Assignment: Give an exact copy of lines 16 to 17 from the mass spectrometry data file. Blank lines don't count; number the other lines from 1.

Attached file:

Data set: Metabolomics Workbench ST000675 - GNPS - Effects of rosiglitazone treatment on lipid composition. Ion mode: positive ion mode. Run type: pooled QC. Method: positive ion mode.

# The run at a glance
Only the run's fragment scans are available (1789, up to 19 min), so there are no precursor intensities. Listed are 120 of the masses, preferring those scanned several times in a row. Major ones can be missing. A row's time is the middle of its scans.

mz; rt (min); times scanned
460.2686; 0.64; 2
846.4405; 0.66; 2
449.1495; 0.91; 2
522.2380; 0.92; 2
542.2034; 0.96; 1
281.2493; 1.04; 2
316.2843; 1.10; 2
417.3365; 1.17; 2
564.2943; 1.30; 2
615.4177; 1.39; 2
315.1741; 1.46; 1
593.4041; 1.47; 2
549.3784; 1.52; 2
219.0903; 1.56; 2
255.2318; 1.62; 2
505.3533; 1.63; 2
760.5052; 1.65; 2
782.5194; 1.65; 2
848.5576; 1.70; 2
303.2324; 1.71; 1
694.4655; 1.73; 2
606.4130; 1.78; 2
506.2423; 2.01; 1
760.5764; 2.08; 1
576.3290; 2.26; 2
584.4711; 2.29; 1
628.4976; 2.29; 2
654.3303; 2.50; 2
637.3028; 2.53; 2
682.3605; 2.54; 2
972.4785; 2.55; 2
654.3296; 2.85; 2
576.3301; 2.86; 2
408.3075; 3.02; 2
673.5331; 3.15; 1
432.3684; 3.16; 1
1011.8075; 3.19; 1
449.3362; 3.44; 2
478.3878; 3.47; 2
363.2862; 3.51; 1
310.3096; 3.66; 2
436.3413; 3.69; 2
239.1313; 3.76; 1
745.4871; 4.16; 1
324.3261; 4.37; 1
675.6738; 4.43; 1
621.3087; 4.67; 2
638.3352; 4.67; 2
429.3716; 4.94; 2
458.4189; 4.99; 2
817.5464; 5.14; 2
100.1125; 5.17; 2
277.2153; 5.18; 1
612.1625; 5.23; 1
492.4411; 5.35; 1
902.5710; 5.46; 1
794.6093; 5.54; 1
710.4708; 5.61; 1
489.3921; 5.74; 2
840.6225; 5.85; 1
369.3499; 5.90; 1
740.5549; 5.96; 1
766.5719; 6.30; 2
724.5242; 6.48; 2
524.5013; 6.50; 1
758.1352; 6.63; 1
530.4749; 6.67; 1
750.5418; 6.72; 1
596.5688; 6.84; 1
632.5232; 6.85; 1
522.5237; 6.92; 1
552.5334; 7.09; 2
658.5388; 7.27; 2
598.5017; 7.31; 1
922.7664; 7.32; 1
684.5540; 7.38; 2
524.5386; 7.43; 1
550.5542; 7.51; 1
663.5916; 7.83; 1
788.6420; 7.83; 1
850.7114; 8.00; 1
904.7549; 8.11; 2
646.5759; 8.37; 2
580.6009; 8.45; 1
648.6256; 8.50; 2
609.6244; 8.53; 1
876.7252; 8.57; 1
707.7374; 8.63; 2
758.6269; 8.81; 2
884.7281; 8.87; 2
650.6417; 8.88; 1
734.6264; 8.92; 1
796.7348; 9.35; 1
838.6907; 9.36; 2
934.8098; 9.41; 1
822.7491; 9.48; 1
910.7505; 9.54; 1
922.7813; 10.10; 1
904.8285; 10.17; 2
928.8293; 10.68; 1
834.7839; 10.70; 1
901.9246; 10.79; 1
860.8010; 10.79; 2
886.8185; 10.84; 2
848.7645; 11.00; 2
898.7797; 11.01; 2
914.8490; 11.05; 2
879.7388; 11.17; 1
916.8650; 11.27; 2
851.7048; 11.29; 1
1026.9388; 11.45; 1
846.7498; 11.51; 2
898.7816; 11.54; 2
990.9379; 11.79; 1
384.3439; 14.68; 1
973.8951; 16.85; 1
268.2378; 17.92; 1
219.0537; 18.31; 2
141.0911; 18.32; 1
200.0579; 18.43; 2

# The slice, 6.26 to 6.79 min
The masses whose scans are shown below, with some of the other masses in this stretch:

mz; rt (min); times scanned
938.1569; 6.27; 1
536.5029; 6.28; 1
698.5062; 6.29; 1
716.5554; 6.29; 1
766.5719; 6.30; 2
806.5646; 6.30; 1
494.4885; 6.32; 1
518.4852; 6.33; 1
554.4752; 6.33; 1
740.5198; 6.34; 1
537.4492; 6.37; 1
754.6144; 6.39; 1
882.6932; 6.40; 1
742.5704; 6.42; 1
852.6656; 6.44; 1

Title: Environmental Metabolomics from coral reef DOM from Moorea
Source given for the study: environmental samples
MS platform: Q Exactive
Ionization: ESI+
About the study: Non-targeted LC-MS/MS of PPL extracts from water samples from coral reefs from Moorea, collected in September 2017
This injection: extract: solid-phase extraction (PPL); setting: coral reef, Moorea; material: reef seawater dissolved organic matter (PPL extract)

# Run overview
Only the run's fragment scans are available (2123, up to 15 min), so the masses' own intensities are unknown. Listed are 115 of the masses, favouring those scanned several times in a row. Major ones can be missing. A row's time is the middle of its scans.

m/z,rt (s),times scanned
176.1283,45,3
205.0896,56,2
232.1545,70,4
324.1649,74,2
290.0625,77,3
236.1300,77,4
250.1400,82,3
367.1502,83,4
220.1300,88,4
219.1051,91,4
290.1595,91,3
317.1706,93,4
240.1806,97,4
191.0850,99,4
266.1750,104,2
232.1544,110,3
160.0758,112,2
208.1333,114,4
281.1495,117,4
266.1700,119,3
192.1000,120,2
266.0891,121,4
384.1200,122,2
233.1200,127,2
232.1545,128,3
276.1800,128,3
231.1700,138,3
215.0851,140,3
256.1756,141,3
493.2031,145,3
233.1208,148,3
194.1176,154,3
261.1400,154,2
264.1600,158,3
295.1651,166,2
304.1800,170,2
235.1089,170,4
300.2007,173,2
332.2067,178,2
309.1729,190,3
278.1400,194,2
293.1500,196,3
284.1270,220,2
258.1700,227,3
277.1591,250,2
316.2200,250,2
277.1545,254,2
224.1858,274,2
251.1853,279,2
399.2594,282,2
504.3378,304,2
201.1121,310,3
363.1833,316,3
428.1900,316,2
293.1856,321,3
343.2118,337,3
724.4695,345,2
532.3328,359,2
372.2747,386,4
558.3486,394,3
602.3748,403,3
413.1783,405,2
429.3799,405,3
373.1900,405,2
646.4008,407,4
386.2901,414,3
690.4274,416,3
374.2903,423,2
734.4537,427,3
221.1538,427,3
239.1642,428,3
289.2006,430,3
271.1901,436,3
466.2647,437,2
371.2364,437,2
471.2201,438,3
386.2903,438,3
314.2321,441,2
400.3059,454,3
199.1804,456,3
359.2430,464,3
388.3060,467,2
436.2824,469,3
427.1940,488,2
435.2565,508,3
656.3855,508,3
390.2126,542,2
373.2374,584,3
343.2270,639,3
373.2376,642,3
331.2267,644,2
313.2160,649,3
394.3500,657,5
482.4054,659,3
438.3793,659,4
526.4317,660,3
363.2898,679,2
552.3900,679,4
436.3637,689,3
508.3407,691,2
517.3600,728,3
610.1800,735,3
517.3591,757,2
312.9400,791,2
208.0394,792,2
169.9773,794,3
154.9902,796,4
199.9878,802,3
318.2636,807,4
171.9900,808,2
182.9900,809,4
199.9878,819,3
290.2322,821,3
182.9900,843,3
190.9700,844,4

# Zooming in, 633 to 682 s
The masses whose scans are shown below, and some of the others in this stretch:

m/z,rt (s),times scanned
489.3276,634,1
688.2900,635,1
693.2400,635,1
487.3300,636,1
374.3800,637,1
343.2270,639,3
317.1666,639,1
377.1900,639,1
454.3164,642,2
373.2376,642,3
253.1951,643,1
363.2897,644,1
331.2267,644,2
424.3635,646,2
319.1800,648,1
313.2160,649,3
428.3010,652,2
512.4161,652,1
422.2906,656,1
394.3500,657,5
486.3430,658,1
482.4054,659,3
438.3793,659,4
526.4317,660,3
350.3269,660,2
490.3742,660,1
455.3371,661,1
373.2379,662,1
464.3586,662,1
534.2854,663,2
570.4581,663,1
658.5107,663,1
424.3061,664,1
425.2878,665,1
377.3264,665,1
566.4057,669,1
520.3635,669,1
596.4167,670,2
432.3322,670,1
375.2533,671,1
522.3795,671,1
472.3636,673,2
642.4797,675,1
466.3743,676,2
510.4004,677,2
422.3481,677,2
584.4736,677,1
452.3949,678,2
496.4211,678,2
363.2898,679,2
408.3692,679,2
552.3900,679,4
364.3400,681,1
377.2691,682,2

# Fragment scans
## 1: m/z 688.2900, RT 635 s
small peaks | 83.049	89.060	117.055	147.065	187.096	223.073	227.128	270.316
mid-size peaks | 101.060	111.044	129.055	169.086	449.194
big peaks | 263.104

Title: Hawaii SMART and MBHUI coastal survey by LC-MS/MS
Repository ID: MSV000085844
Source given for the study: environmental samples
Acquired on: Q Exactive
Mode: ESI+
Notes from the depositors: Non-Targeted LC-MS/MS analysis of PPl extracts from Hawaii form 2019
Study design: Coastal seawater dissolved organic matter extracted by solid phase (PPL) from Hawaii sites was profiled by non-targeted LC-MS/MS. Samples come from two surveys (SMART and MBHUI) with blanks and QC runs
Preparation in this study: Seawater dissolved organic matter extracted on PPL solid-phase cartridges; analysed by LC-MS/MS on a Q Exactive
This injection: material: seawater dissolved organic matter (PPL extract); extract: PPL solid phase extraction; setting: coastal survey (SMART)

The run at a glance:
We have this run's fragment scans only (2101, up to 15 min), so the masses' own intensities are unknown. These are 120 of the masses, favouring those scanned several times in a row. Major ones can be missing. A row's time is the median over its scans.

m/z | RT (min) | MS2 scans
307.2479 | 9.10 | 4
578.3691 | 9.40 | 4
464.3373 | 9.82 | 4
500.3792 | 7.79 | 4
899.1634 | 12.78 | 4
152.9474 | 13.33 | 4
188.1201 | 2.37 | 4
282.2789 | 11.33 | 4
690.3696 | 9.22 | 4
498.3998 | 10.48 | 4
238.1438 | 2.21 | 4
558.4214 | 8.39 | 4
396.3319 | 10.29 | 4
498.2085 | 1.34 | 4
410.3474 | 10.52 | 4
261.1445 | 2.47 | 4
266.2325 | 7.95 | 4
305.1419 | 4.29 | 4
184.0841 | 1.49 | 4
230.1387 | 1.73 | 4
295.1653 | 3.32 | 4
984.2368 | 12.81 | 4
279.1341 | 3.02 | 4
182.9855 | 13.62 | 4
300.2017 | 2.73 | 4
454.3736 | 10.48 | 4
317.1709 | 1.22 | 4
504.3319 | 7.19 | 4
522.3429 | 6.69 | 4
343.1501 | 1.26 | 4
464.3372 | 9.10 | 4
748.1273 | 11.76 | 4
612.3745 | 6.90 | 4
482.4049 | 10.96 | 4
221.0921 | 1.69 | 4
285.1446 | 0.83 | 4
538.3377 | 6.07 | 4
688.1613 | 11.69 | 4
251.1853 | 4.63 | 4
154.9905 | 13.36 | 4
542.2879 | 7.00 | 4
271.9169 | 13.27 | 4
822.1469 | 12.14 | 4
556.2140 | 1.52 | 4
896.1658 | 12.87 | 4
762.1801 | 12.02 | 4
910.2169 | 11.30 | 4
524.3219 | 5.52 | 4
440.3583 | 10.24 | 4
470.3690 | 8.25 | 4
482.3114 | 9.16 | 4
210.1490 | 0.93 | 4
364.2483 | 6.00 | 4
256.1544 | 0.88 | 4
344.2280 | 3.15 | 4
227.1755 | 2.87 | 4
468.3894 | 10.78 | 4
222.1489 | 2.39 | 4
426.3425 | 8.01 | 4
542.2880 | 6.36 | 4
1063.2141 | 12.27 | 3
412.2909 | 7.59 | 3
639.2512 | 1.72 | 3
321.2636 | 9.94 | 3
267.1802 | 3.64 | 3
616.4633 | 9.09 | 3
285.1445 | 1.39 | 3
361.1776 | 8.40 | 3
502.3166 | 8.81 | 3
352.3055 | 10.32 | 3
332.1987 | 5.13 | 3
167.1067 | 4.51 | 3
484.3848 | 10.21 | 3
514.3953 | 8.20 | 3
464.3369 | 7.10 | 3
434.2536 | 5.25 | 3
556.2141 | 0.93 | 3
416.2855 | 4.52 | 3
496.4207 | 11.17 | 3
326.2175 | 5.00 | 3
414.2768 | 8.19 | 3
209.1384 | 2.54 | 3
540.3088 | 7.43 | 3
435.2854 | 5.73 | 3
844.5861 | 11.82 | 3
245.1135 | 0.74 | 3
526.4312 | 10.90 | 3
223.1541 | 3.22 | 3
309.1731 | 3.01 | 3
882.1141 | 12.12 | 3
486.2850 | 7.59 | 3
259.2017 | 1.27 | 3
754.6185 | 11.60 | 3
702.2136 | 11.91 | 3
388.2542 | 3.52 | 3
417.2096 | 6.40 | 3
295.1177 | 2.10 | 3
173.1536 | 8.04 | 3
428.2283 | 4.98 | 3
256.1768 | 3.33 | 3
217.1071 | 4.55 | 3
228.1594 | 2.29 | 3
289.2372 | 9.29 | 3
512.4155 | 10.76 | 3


593.4041; 1.47; 2
549.3784; 1.52; 2